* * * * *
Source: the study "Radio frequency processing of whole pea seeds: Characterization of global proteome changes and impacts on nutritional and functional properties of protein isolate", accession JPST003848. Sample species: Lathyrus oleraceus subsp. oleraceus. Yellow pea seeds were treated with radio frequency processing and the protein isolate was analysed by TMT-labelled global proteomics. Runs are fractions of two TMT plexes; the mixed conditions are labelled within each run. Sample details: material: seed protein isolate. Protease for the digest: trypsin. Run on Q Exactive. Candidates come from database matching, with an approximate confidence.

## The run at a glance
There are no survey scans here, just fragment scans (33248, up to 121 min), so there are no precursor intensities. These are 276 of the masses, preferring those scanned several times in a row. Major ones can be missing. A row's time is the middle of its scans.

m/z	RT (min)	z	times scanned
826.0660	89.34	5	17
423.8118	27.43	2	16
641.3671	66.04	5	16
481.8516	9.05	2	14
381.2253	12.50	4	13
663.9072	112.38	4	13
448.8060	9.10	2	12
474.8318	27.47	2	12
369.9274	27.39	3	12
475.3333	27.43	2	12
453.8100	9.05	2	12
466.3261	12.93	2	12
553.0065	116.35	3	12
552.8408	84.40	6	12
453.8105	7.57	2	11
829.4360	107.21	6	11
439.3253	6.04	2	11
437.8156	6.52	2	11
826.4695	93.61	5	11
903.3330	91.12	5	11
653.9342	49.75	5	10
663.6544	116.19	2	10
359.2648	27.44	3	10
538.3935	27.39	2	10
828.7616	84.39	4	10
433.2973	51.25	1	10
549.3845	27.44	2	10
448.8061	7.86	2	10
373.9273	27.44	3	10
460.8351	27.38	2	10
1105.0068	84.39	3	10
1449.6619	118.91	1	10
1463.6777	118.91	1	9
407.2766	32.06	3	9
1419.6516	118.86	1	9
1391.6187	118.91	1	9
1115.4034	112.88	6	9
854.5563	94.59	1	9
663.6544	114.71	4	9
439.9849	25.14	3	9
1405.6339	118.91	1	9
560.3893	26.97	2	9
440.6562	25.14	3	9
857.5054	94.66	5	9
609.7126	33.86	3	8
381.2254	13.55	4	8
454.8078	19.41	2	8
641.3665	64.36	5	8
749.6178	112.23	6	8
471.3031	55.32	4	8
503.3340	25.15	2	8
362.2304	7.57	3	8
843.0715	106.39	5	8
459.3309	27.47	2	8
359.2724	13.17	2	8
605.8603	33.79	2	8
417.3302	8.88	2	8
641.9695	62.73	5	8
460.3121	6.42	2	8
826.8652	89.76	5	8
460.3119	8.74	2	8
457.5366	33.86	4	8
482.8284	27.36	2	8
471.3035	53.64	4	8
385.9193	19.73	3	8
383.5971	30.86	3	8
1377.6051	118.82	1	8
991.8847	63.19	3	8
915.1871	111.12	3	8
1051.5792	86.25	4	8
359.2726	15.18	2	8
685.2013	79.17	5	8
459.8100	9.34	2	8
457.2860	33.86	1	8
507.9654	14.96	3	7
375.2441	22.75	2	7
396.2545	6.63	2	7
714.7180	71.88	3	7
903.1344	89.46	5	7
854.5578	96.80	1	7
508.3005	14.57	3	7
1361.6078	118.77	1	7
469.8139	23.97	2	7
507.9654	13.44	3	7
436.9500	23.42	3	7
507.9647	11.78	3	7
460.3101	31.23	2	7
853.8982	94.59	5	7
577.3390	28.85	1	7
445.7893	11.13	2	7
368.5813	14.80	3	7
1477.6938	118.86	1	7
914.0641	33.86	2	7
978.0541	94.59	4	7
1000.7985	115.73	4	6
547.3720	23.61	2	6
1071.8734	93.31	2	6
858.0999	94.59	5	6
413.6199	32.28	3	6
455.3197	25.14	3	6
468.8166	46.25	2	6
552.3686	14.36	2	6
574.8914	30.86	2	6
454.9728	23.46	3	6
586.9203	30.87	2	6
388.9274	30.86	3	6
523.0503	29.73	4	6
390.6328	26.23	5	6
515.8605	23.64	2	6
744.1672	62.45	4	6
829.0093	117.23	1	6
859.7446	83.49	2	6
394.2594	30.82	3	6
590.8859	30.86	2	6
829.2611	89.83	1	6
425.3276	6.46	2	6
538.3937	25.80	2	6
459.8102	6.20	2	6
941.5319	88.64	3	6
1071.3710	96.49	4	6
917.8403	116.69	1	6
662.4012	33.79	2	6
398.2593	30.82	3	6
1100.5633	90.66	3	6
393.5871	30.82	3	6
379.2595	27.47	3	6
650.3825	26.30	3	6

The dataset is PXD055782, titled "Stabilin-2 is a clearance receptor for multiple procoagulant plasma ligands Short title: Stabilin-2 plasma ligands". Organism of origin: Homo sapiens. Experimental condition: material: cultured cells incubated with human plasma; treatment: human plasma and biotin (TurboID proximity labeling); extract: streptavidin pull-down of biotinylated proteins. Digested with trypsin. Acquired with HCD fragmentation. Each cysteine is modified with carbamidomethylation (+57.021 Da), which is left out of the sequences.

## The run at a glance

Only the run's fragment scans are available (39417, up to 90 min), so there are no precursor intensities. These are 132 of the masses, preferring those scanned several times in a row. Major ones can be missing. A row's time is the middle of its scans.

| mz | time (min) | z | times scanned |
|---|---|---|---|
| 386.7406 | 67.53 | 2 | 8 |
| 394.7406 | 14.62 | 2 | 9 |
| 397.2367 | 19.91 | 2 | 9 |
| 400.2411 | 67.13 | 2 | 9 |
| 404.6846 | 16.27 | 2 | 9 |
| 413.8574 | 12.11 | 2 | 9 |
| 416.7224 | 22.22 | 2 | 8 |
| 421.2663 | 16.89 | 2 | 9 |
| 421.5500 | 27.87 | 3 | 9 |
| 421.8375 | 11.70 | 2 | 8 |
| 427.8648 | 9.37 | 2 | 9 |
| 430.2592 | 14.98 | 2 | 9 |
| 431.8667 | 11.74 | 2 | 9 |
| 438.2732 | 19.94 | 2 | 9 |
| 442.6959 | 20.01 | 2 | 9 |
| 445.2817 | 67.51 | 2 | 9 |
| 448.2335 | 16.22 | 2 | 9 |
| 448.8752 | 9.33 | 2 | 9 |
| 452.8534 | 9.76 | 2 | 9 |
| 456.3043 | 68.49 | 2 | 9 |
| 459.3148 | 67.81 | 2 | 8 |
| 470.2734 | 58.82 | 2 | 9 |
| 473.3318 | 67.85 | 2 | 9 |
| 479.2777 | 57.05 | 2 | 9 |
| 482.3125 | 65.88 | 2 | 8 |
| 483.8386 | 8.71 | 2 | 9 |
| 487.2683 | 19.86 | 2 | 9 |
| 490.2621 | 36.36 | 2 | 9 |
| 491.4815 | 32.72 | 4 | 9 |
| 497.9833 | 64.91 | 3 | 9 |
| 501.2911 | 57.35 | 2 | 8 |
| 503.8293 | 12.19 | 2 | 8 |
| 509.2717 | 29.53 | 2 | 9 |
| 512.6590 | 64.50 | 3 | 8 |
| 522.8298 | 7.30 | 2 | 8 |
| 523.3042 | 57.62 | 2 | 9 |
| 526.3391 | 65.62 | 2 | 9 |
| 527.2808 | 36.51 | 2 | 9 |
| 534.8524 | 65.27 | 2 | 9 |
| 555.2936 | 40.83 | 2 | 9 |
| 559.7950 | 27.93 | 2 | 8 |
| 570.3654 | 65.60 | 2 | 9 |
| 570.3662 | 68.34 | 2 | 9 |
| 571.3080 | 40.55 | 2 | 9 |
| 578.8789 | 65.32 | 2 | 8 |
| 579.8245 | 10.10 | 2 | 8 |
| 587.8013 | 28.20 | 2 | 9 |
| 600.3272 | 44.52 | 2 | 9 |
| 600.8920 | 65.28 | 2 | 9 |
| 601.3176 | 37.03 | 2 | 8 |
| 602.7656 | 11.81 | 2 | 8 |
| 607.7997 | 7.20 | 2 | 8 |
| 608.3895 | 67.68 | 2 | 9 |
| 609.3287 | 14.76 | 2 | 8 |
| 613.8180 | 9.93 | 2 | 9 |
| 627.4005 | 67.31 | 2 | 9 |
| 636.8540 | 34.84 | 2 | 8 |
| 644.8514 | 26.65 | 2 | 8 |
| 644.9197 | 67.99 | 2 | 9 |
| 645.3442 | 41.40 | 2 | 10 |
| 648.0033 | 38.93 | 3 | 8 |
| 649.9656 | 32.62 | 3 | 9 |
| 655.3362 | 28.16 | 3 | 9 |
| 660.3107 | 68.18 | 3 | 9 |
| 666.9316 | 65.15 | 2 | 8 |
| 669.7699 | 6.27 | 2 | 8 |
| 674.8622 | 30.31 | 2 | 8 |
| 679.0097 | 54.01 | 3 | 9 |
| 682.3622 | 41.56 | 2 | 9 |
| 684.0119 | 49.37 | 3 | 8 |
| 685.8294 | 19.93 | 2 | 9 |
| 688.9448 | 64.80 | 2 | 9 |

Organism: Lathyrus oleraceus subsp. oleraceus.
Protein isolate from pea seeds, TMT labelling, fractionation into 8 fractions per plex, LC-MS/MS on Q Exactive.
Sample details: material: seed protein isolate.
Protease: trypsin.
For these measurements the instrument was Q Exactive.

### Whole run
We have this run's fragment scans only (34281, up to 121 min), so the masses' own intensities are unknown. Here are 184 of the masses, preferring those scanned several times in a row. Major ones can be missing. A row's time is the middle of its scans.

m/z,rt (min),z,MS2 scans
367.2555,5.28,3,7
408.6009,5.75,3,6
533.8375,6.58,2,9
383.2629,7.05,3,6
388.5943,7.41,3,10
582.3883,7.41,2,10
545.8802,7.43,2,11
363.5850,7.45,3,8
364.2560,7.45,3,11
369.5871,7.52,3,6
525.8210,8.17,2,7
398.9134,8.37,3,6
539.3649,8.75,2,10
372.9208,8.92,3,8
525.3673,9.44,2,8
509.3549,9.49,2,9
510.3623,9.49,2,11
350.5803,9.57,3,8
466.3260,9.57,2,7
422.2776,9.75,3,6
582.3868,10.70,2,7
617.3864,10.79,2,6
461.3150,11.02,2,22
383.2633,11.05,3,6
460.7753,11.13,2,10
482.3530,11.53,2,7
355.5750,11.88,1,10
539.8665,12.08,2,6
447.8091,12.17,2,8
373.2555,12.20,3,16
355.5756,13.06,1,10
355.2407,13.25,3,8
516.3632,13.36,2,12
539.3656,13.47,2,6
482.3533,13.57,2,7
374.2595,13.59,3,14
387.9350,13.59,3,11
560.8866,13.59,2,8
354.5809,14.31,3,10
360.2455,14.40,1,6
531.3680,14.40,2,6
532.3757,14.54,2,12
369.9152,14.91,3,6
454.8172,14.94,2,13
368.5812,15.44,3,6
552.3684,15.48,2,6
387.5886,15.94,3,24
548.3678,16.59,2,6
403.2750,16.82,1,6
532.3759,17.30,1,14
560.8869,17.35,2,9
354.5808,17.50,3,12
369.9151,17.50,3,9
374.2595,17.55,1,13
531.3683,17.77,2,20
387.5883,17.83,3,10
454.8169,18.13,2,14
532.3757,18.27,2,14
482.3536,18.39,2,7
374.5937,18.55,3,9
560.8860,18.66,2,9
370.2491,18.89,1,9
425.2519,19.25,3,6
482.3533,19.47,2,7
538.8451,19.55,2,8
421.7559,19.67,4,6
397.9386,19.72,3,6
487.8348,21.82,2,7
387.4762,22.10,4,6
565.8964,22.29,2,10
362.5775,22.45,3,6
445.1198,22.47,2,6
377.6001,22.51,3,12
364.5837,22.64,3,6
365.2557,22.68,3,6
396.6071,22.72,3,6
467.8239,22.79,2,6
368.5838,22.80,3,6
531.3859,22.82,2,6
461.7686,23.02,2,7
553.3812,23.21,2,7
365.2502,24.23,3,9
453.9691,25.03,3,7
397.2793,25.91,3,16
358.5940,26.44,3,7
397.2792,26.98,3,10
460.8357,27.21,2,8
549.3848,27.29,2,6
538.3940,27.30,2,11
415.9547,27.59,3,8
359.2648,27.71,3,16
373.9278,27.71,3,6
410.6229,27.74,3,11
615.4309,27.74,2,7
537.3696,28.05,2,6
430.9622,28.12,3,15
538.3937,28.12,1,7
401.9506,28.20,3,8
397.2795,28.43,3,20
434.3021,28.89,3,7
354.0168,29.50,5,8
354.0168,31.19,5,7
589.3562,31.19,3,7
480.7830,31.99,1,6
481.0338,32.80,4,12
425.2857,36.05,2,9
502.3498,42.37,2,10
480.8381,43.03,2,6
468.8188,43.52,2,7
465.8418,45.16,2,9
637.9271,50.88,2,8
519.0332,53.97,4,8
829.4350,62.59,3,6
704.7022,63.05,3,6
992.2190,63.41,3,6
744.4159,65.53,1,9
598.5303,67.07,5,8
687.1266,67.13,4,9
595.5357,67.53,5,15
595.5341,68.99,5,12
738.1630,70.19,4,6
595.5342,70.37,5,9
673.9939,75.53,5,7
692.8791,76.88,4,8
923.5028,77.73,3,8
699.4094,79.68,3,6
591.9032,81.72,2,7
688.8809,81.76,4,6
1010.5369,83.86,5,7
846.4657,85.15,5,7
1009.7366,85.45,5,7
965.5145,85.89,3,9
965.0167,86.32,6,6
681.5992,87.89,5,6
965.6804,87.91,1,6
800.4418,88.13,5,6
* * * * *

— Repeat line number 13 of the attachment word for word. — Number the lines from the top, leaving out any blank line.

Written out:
369.9274	27.39	3	12